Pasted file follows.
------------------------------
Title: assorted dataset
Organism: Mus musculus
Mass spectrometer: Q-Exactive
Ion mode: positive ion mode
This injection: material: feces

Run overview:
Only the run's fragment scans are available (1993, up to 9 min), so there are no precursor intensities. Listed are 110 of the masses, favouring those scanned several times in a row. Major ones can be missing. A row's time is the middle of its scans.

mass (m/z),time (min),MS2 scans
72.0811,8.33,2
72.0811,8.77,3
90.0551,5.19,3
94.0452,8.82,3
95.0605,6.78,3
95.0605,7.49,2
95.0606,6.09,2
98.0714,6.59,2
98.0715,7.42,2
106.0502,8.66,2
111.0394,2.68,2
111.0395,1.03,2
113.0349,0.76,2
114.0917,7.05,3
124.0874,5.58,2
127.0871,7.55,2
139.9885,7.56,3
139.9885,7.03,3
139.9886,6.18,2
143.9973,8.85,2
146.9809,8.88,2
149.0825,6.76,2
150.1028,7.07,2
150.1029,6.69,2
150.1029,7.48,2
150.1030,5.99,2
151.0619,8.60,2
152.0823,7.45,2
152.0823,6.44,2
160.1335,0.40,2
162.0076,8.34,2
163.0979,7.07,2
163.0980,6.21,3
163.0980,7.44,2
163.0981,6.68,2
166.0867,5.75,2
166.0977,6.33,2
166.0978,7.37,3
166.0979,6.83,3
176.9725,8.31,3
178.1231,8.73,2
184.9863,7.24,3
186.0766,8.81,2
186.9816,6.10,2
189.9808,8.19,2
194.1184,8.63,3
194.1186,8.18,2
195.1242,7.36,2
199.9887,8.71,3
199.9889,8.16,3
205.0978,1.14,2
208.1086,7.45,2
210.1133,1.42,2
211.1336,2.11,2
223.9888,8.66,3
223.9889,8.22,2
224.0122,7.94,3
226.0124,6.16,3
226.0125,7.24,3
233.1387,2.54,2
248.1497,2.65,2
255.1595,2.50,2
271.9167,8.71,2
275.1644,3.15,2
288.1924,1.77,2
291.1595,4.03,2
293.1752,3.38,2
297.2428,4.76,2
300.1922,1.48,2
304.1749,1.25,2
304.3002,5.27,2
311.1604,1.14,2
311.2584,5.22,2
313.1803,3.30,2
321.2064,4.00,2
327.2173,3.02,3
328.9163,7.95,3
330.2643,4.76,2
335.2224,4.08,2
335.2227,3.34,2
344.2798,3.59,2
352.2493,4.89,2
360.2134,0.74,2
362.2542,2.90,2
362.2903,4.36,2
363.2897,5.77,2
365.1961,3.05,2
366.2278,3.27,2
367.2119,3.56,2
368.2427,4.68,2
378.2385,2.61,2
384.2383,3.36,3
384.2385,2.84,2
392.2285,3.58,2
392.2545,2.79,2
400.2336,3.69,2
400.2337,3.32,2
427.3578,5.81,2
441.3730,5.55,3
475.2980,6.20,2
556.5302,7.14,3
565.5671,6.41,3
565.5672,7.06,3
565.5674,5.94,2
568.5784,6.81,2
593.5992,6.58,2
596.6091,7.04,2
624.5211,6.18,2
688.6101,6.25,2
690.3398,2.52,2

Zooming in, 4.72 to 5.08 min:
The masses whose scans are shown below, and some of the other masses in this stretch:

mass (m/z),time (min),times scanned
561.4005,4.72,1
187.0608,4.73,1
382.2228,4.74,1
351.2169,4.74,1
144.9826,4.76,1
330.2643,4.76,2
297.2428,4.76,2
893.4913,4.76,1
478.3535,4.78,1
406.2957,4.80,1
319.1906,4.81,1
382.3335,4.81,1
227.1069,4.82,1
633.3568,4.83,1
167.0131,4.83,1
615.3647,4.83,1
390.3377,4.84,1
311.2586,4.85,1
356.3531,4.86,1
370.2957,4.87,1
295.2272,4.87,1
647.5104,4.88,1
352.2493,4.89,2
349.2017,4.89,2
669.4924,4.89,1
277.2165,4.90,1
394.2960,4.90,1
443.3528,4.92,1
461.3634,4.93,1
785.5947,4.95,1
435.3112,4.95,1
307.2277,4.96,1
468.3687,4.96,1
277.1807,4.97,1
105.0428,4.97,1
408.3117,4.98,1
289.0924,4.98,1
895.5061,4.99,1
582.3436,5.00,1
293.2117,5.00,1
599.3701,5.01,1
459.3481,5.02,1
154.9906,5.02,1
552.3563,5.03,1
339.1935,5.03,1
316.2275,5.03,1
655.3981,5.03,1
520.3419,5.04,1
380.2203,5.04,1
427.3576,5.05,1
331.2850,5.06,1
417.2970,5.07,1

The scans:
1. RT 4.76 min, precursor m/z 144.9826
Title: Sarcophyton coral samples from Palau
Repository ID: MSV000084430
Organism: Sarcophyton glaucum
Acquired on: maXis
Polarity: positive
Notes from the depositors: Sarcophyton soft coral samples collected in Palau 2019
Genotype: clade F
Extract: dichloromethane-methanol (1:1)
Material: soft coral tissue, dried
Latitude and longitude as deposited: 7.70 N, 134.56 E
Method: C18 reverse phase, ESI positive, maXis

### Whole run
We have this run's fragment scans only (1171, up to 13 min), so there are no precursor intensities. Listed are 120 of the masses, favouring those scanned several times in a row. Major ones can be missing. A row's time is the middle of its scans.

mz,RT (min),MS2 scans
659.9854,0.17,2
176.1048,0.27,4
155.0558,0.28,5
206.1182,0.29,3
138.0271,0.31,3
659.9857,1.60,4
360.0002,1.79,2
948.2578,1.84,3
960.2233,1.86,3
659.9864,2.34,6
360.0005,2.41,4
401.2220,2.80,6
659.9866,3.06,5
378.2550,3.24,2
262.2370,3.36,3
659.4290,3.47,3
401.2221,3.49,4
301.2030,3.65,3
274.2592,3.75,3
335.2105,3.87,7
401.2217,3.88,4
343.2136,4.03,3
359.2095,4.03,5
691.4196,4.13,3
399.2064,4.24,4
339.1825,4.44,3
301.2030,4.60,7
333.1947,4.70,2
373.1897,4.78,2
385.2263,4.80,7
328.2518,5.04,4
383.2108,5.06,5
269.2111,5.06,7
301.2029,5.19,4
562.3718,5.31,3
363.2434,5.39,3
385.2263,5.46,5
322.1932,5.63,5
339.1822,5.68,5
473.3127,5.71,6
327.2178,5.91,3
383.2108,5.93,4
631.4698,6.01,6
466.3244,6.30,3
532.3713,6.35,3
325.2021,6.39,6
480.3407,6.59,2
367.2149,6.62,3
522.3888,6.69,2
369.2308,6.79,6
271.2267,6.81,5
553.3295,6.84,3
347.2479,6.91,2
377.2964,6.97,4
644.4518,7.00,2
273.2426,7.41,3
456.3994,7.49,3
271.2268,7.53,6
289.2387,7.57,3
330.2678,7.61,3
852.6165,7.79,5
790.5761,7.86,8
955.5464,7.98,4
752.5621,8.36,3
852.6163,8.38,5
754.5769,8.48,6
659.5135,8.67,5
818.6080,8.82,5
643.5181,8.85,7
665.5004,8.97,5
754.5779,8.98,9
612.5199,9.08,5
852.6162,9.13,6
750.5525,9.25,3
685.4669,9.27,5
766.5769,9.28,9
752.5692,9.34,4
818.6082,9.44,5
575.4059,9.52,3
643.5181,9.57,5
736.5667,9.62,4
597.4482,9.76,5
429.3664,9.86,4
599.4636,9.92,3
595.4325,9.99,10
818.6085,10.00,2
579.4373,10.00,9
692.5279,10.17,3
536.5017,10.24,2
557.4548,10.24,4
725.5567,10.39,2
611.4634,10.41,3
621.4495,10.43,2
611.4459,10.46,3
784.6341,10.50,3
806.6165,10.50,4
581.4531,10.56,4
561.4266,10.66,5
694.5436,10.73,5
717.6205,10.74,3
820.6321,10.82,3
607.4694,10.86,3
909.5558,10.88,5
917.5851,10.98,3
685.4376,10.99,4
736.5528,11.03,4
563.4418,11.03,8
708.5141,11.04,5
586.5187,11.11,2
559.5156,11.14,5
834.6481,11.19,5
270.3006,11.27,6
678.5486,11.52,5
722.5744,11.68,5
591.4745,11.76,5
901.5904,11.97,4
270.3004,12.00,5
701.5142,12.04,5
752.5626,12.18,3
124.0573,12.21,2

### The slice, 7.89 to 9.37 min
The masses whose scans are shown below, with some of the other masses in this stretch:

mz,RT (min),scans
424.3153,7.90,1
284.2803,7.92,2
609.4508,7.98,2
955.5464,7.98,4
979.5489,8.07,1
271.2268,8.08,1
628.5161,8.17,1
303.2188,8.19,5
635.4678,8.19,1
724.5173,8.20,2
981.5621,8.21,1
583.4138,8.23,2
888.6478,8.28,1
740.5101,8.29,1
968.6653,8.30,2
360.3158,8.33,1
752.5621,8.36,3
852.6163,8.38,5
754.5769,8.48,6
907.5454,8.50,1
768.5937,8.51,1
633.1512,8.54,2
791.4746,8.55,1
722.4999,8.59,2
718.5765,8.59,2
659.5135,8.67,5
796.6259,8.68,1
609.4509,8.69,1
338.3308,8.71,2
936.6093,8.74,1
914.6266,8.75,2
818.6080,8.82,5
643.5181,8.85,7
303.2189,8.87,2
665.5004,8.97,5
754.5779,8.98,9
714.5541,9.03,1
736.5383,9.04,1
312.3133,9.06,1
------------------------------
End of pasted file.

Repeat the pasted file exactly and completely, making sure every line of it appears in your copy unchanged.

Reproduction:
Title: assorted dataset
Organism: Mus musculus
Mass spectrometer: Q-Exactive
Ion mode: positive ion mode
This injection: material: feces

Run overview:
Only the run's fragment scans are available (1993, up to 9 min), so there are no precursor intensities. Listed are 110 of the masses, favouring those scanned several times in a row. Major ones can be missing. A row's time is the middle of its scans.

mass (m/z),time (min),MS2 scans
72.0811,8.33,2
72.0811,8.77,3
90.0551,5.19,3
94.0452,8.82,3
95.0605,6.78,3
95.0605,7.49,2
95.0606,6.09,2
98.0714,6.59,2
98.0715,7.42,2
106.0502,8.66,2
111.0394,2.68,2
111.0395,1.03,2
113.0349,0.76,2
114.0917,7.05,3
124.0874,5.58,2
127.0871,7.55,2
139.9885,7.56,3
139.9885,7.03,3
139.9886,6.18,2
143.9973,8.85,2
146.9809,8.88,2
149.0825,6.76,2
150.1028,7.07,2
150.1029,6.69,2
150.1029,7.48,2
150.1030,5.99,2
151.0619,8.60,2
152.0823,7.45,2
152.0823,6.44,2
160.1335,0.40,2
162.0076,8.34,2
163.0979,7.07,2
163.0980,6.21,3
163.0980,7.44,2
163.0981,6.68,2
166.0867,5.75,2
166.0977,6.33,2
166.0978,7.37,3
166.0979,6.83,3
176.9725,8.31,3
178.1231,8.73,2
184.9863,7.24,3
186.0766,8.81,2
186.9816,6.10,2
189.9808,8.19,2
194.1184,8.63,3
194.1186,8.18,2
195.1242,7.36,2
199.9887,8.71,3
199.9889,8.16,3
205.0978,1.14,2
208.1086,7.45,2
210.1133,1.42,2
211.1336,2.11,2
223.9888,8.66,3
223.9889,8.22,2
224.0122,7.94,3
226.0124,6.16,3
226.0125,7.24,3
233.1387,2.54,2
248.1497,2.65,2
255.1595,2.50,2
271.9167,8.71,2
275.1644,3.15,2
288.1924,1.77,2
291.1595,4.03,2
293.1752,3.38,2
297.2428,4.76,2
300.1922,1.48,2
304.1749,1.25,2
304.3002,5.27,2
311.1604,1.14,2
311.2584,5.22,2
313.1803,3.30,2
321.2064,4.00,2
327.2173,3.02,3
328.9163,7.95,3
330.2643,4.76,2
335.2224,4.08,2
335.2227,3.34,2
344.2798,3.59,2
352.2493,4.89,2
360.2134,0.74,2
362.2542,2.90,2
362.2903,4.36,2
363.2897,5.77,2
365.1961,3.05,2
366.2278,3.27,2
367.2119,3.56,2
368.2427,4.68,2
378.2385,2.61,2
384.2383,3.36,3
384.2385,2.84,2
392.2285,3.58,2
392.2545,2.79,2
400.2336,3.69,2
400.2337,3.32,2
427.3578,5.81,2
441.3730,5.55,3
475.2980,6.20,2
556.5302,7.14,3
565.5671,6.41,3
565.5672,7.06,3
565.5674,5.94,2
568.5784,6.81,2
593.5992,6.58,2
596.6091,7.04,2
624.5211,6.18,2
688.6101,6.25,2
690.3398,2.52,2

Zooming in, 4.72 to 5.08 min:
The masses whose scans are shown below, and some of the other masses in this stretch:

mass (m/z),time (min),times scanned
561.4005,4.72,1
187.0608,4.73,1
382.2228,4.74,1
351.2169,4.74,1
144.9826,4.76,1
330.2643,4.76,2
297.2428,4.76,2
893.4913,4.76,1
478.3535,4.78,1
406.2957,4.80,1
319.1906,4.81,1
382.3335,4.81,1
227.1069,4.82,1
633.3568,4.83,1
167.0131,4.83,1
615.3647,4.83,1
390.3377,4.84,1
311.2586,4.85,1
356.3531,4.86,1
370.2957,4.87,1
295.2272,4.87,1
647.5104,4.88,1
352.2493,4.89,2
349.2017,4.89,2
669.4924,4.89,1
277.2165,4.90,1
394.2960,4.90,1
443.3528,4.92,1
461.3634,4.93,1
785.5947,4.95,1
435.3112,4.95,1
307.2277,4.96,1
468.3687,4.96,1
277.1807,4.97,1
105.0428,4.97,1
408.3117,4.98,1
289.0924,4.98,1
895.5061,4.99,1
582.3436,5.00,1
293.2117,5.00,1
599.3701,5.01,1
459.3481,5.02,1
154.9906,5.02,1
552.3563,5.03,1
339.1935,5.03,1
316.2275,5.03,1
655.3981,5.03,1
520.3419,5.04,1
380.2203,5.04,1
427.3576,5.05,1
331.2850,5.06,1
417.2970,5.07,1

The scans:
1. RT 4.76 min, precursor m/z 144.9826
Title: Sarcophyton coral samples from Palau
Repository ID: MSV000084430
Organism: Sarcophyton glaucum
Acquired on: maXis
Polarity: positive
Notes from the depositors: Sarcophyton soft coral samples collected in Palau 2019
Genotype: clade F
Extract: dichloromethane-methanol (1:1)
Material: soft coral tissue, dried
Latitude and longitude as deposited: 7.70 N, 134.56 E
Method: C18 reverse phase, ESI positive, maXis

### Whole run
We have this run's fragment scans only (1171, up to 13 min), so there are no precursor intensities. Listed are 120 of the masses, favouring those scanned several times in a row. Major ones can be missing. A row's time is the middle of its scans.

mz,RT (min),MS2 scans
659.9854,0.17,2
176.1048,0.27,4
155.0558,0.28,5
206.1182,0.29,3
138.0271,0.31,3
659.9857,1.60,4
360.0002,1.79,2
948.2578,1.84,3
960.2233,1.86,3
659.9864,2.34,6
360.0005,2.41,4
401.2220,2.80,6
659.9866,3.06,5
378.2550,3.24,2
262.2370,3.36,3
659.4290,3.47,3
401.2221,3.49,4
301.2030,3.65,3
274.2592,3.75,3
335.2105,3.87,7
401.2217,3.88,4
343.2136,4.03,3
359.2095,4.03,5
691.4196,4.13,3
399.2064,4.24,4
339.1825,4.44,3
301.2030,4.60,7
333.1947,4.70,2
373.1897,4.78,2
385.2263,4.80,7
328.2518,5.04,4
383.2108,5.06,5
269.2111,5.06,7
301.2029,5.19,4
562.3718,5.31,3
363.2434,5.39,3
385.2263,5.46,5
322.1932,5.63,5
339.1822,5.68,5
473.3127,5.71,6
327.2178,5.91,3
383.2108,5.93,4
631.4698,6.01,6
466.3244,6.30,3
532.3713,6.35,3
325.2021,6.39,6
480.3407,6.59,2
367.2149,6.62,3
522.3888,6.69,2
369.2308,6.79,6
271.2267,6.81,5
553.3295,6.84,3
347.2479,6.91,2
377.2964,6.97,4
644.4518,7.00,2
273.2426,7.41,3
456.3994,7.49,3
271.2268,7.53,6
289.2387,7.57,3
330.2678,7.61,3
852.6165,7.79,5
790.5761,7.86,8
955.5464,7.98,4
752.5621,8.36,3
852.6163,8.38,5
754.5769,8.48,6
659.5135,8.67,5
818.6080,8.82,5
643.5181,8.85,7
665.5004,8.97,5
754.5779,8.98,9
612.5199,9.08,5
852.6162,9.13,6
750.5525,9.25,3
685.4669,9.27,5
766.5769,9.28,9
752.5692,9.34,4
818.6082,9.44,5
575.4059,9.52,3
643.5181,9.57,5
736.5667,9.62,4
597.4482,9.76,5
429.3664,9.86,4
599.4636,9.92,3
595.4325,9.99,10
818.6085,10.00,2
579.4373,10.00,9
692.5279,10.17,3
536.5017,10.24,2
557.4548,10.24,4
725.5567,10.39,2
611.4634,10.41,3
621.4495,10.43,2
611.4459,10.46,3
784.6341,10.50,3
806.6165,10.50,4
581.4531,10.56,4
561.4266,10.66,5
694.5436,10.73,5
717.6205,10.74,3
820.6321,10.82,3
607.4694,10.86,3
909.5558,10.88,5
917.5851,10.98,3
685.4376,10.99,4
736.5528,11.03,4
563.4418,11.03,8
708.5141,11.04,5
586.5187,11.11,2
559.5156,11.14,5
834.6481,11.19,5
270.3006,11.27,6
678.5486,11.52,5
722.5744,11.68,5
591.4745,11.76,5
901.5904,11.97,4
270.3004,12.00,5
701.5142,12.04,5
752.5626,12.18,3
124.0573,12.21,2

### The slice, 7.89 to 9.37 min
The masses whose scans are shown below, with some of the other masses in this stretch:

mz,RT (min),scans
424.3153,7.90,1
284.2803,7.92,2
609.4508,7.98,2
955.5464,7.98,4
979.5489,8.07,1
271.2268,8.08,1
628.5161,8.17,1
303.2188,8.19,5
635.4678,8.19,1
724.5173,8.20,2
981.5621,8.21,1
583.4138,8.23,2
888.6478,8.28,1
740.5101,8.29,1
968.6653,8.30,2
360.3158,8.33,1
752.5621,8.36,3
852.6163,8.38,5
754.5769,8.48,6
907.5454,8.50,1
768.5937,8.51,1
633.1512,8.54,2
791.4746,8.55,1
722.4999,8.59,2
718.5765,8.59,2
659.5135,8.67,5
796.6259,8.68,1
609.4509,8.69,1
338.3308,8.71,2
936.6093,8.74,1
914.6266,8.75,2
818.6080,8.82,5
643.5181,8.85,7
303.2189,8.87,2
665.5004,8.97,5
754.5779,8.98,9
714.5541,9.03,1
736.5383,9.04,1
312.3133,9.06,1